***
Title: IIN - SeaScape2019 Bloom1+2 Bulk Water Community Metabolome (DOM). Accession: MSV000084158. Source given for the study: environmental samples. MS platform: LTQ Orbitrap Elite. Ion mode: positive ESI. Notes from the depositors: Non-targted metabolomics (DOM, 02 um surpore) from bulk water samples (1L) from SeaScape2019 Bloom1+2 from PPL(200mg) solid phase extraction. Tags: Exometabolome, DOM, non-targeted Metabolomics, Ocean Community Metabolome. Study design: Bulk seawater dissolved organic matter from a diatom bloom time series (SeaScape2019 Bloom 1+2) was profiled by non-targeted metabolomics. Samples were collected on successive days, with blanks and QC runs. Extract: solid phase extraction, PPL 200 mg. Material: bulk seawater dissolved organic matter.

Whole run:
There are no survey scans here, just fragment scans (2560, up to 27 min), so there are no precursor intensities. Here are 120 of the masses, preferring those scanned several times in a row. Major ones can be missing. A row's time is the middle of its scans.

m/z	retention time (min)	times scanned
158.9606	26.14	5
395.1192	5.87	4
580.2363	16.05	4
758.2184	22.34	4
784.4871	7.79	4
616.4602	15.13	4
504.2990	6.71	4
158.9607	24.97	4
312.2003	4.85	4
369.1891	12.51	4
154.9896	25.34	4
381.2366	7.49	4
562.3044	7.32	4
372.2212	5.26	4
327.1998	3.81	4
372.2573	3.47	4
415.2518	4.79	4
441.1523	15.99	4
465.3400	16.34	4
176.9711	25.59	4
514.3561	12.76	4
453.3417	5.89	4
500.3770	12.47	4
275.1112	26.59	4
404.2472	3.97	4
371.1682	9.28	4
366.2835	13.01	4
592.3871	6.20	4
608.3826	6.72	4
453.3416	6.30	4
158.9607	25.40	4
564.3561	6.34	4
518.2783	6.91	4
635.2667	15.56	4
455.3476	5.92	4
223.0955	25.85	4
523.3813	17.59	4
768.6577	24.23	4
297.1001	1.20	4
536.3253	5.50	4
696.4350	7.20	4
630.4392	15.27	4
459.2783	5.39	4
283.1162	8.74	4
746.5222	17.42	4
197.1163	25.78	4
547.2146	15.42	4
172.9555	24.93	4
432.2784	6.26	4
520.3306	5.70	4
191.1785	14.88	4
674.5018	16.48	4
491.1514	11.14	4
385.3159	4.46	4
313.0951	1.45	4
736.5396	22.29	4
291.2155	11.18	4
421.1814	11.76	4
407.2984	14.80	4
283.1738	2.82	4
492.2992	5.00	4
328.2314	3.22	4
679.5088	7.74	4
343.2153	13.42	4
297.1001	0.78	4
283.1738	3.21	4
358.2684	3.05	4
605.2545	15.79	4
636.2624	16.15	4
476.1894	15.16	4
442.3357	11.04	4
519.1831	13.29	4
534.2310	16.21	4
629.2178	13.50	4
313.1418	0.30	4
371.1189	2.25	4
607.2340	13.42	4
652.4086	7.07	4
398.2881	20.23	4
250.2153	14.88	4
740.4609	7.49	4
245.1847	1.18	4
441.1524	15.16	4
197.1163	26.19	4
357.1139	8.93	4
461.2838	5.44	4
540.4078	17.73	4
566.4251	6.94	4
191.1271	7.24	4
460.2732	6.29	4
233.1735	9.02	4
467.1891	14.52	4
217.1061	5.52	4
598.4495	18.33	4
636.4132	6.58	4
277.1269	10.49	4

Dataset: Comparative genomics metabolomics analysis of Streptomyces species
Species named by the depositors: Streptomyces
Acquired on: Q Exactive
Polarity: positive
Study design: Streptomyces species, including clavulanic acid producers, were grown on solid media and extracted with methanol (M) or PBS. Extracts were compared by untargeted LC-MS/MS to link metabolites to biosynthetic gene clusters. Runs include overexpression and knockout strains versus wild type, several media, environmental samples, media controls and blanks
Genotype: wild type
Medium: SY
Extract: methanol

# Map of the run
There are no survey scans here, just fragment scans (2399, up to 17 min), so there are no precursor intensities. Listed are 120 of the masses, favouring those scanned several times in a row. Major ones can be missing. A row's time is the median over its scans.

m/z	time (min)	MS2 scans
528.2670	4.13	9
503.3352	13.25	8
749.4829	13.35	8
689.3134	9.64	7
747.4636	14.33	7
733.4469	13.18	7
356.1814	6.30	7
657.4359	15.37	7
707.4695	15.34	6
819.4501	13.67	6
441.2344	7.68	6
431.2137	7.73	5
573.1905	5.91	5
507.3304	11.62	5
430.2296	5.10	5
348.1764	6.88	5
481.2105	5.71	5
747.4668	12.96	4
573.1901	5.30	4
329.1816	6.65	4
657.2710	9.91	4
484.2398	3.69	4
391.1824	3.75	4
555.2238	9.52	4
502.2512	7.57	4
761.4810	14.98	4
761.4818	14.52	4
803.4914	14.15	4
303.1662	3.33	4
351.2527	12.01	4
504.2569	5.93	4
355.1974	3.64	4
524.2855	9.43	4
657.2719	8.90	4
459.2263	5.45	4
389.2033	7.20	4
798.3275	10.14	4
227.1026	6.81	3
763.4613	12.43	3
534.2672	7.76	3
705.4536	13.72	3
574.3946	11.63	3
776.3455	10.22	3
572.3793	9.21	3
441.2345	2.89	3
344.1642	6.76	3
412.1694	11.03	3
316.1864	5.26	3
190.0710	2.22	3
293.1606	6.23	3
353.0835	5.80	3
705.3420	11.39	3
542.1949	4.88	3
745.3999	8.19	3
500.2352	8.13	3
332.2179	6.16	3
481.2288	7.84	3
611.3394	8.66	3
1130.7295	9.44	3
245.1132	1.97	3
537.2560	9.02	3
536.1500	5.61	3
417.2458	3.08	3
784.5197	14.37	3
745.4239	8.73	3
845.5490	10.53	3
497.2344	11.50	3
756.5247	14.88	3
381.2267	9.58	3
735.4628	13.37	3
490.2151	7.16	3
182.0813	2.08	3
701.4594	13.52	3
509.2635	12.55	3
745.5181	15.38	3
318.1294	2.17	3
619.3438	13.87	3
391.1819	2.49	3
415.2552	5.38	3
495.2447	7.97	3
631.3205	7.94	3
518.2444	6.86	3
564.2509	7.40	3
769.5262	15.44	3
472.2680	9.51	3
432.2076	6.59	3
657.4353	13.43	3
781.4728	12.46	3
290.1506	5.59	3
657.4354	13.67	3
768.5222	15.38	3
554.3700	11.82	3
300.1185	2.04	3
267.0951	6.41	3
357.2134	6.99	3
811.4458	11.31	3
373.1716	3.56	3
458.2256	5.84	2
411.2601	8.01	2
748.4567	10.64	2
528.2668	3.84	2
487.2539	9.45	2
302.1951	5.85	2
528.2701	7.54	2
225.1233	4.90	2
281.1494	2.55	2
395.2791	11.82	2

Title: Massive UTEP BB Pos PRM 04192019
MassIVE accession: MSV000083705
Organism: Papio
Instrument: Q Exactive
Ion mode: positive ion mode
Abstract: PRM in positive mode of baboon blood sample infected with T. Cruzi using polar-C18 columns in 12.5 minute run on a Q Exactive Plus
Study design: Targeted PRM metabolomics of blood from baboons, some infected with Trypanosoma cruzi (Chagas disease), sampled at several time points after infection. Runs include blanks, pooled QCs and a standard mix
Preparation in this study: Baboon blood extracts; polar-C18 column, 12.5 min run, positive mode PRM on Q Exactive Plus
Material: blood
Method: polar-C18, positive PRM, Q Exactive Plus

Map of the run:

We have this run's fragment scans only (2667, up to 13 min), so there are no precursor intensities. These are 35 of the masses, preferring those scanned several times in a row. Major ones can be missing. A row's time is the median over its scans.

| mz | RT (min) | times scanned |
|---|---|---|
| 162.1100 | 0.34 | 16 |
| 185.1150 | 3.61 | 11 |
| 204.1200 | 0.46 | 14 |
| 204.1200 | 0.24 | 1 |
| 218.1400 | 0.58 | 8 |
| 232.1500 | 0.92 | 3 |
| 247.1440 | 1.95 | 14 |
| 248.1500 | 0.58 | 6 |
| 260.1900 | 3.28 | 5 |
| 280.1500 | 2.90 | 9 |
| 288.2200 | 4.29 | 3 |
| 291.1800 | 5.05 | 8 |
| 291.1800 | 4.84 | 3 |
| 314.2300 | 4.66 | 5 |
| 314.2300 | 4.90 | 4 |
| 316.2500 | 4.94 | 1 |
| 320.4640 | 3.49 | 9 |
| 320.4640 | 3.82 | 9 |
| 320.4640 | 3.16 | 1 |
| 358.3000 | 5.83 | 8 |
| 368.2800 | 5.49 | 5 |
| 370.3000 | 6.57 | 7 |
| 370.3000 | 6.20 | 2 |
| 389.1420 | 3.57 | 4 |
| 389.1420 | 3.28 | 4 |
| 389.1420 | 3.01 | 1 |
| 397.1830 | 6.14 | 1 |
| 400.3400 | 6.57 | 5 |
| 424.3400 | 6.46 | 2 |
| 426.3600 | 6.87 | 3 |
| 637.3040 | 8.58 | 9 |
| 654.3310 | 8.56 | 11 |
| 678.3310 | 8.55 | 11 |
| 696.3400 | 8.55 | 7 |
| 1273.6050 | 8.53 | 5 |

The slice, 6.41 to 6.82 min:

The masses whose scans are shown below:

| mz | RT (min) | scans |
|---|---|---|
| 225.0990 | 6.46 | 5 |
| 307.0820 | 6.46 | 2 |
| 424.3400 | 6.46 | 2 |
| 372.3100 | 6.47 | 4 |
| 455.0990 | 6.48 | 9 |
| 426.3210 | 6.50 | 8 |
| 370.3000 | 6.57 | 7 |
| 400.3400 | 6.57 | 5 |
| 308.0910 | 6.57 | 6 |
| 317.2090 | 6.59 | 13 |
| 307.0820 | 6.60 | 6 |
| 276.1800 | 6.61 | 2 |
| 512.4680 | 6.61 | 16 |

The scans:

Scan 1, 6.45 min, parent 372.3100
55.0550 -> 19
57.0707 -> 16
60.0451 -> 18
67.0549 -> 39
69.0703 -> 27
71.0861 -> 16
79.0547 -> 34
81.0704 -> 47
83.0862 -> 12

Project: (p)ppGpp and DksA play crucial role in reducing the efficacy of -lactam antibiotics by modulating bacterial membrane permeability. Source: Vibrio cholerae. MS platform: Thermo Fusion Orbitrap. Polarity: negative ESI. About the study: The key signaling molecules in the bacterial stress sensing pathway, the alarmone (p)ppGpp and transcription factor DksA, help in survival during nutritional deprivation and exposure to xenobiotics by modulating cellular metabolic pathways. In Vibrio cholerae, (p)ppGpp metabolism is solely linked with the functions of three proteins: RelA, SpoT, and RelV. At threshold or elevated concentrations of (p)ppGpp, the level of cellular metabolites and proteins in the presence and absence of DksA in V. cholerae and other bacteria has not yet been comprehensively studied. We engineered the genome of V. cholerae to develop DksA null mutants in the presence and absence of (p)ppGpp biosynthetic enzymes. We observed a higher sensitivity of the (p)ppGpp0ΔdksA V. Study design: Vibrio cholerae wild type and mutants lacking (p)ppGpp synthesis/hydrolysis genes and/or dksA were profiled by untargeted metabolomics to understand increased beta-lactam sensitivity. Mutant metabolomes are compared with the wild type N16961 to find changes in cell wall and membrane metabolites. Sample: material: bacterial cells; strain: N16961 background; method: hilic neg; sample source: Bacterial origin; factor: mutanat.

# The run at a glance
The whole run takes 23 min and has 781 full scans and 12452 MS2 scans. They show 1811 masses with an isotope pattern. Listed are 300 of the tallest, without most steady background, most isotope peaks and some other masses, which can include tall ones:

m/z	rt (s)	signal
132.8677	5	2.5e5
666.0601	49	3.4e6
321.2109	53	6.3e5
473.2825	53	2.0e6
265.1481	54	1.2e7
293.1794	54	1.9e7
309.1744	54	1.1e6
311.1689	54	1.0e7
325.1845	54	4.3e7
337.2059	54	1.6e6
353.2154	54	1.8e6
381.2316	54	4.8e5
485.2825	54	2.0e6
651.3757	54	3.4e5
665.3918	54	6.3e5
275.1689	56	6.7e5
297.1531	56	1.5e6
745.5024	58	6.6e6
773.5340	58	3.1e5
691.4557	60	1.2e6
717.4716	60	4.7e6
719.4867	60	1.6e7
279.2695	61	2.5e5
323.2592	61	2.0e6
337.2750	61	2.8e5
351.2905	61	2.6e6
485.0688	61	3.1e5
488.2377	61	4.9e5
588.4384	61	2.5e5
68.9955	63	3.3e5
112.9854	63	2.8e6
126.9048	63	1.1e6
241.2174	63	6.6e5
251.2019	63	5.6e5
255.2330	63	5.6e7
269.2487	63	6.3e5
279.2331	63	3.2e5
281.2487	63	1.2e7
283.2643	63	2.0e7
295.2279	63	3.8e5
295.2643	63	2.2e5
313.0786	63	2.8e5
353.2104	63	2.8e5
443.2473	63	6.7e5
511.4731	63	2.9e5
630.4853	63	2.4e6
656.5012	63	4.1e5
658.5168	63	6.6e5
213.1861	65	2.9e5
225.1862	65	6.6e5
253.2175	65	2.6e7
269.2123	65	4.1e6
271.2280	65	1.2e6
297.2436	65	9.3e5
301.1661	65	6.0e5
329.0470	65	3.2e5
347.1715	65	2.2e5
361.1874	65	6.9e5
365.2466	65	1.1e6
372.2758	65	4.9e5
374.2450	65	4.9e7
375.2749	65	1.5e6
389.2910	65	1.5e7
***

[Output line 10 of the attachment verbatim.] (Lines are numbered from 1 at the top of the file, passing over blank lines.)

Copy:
616.4602	15.13	4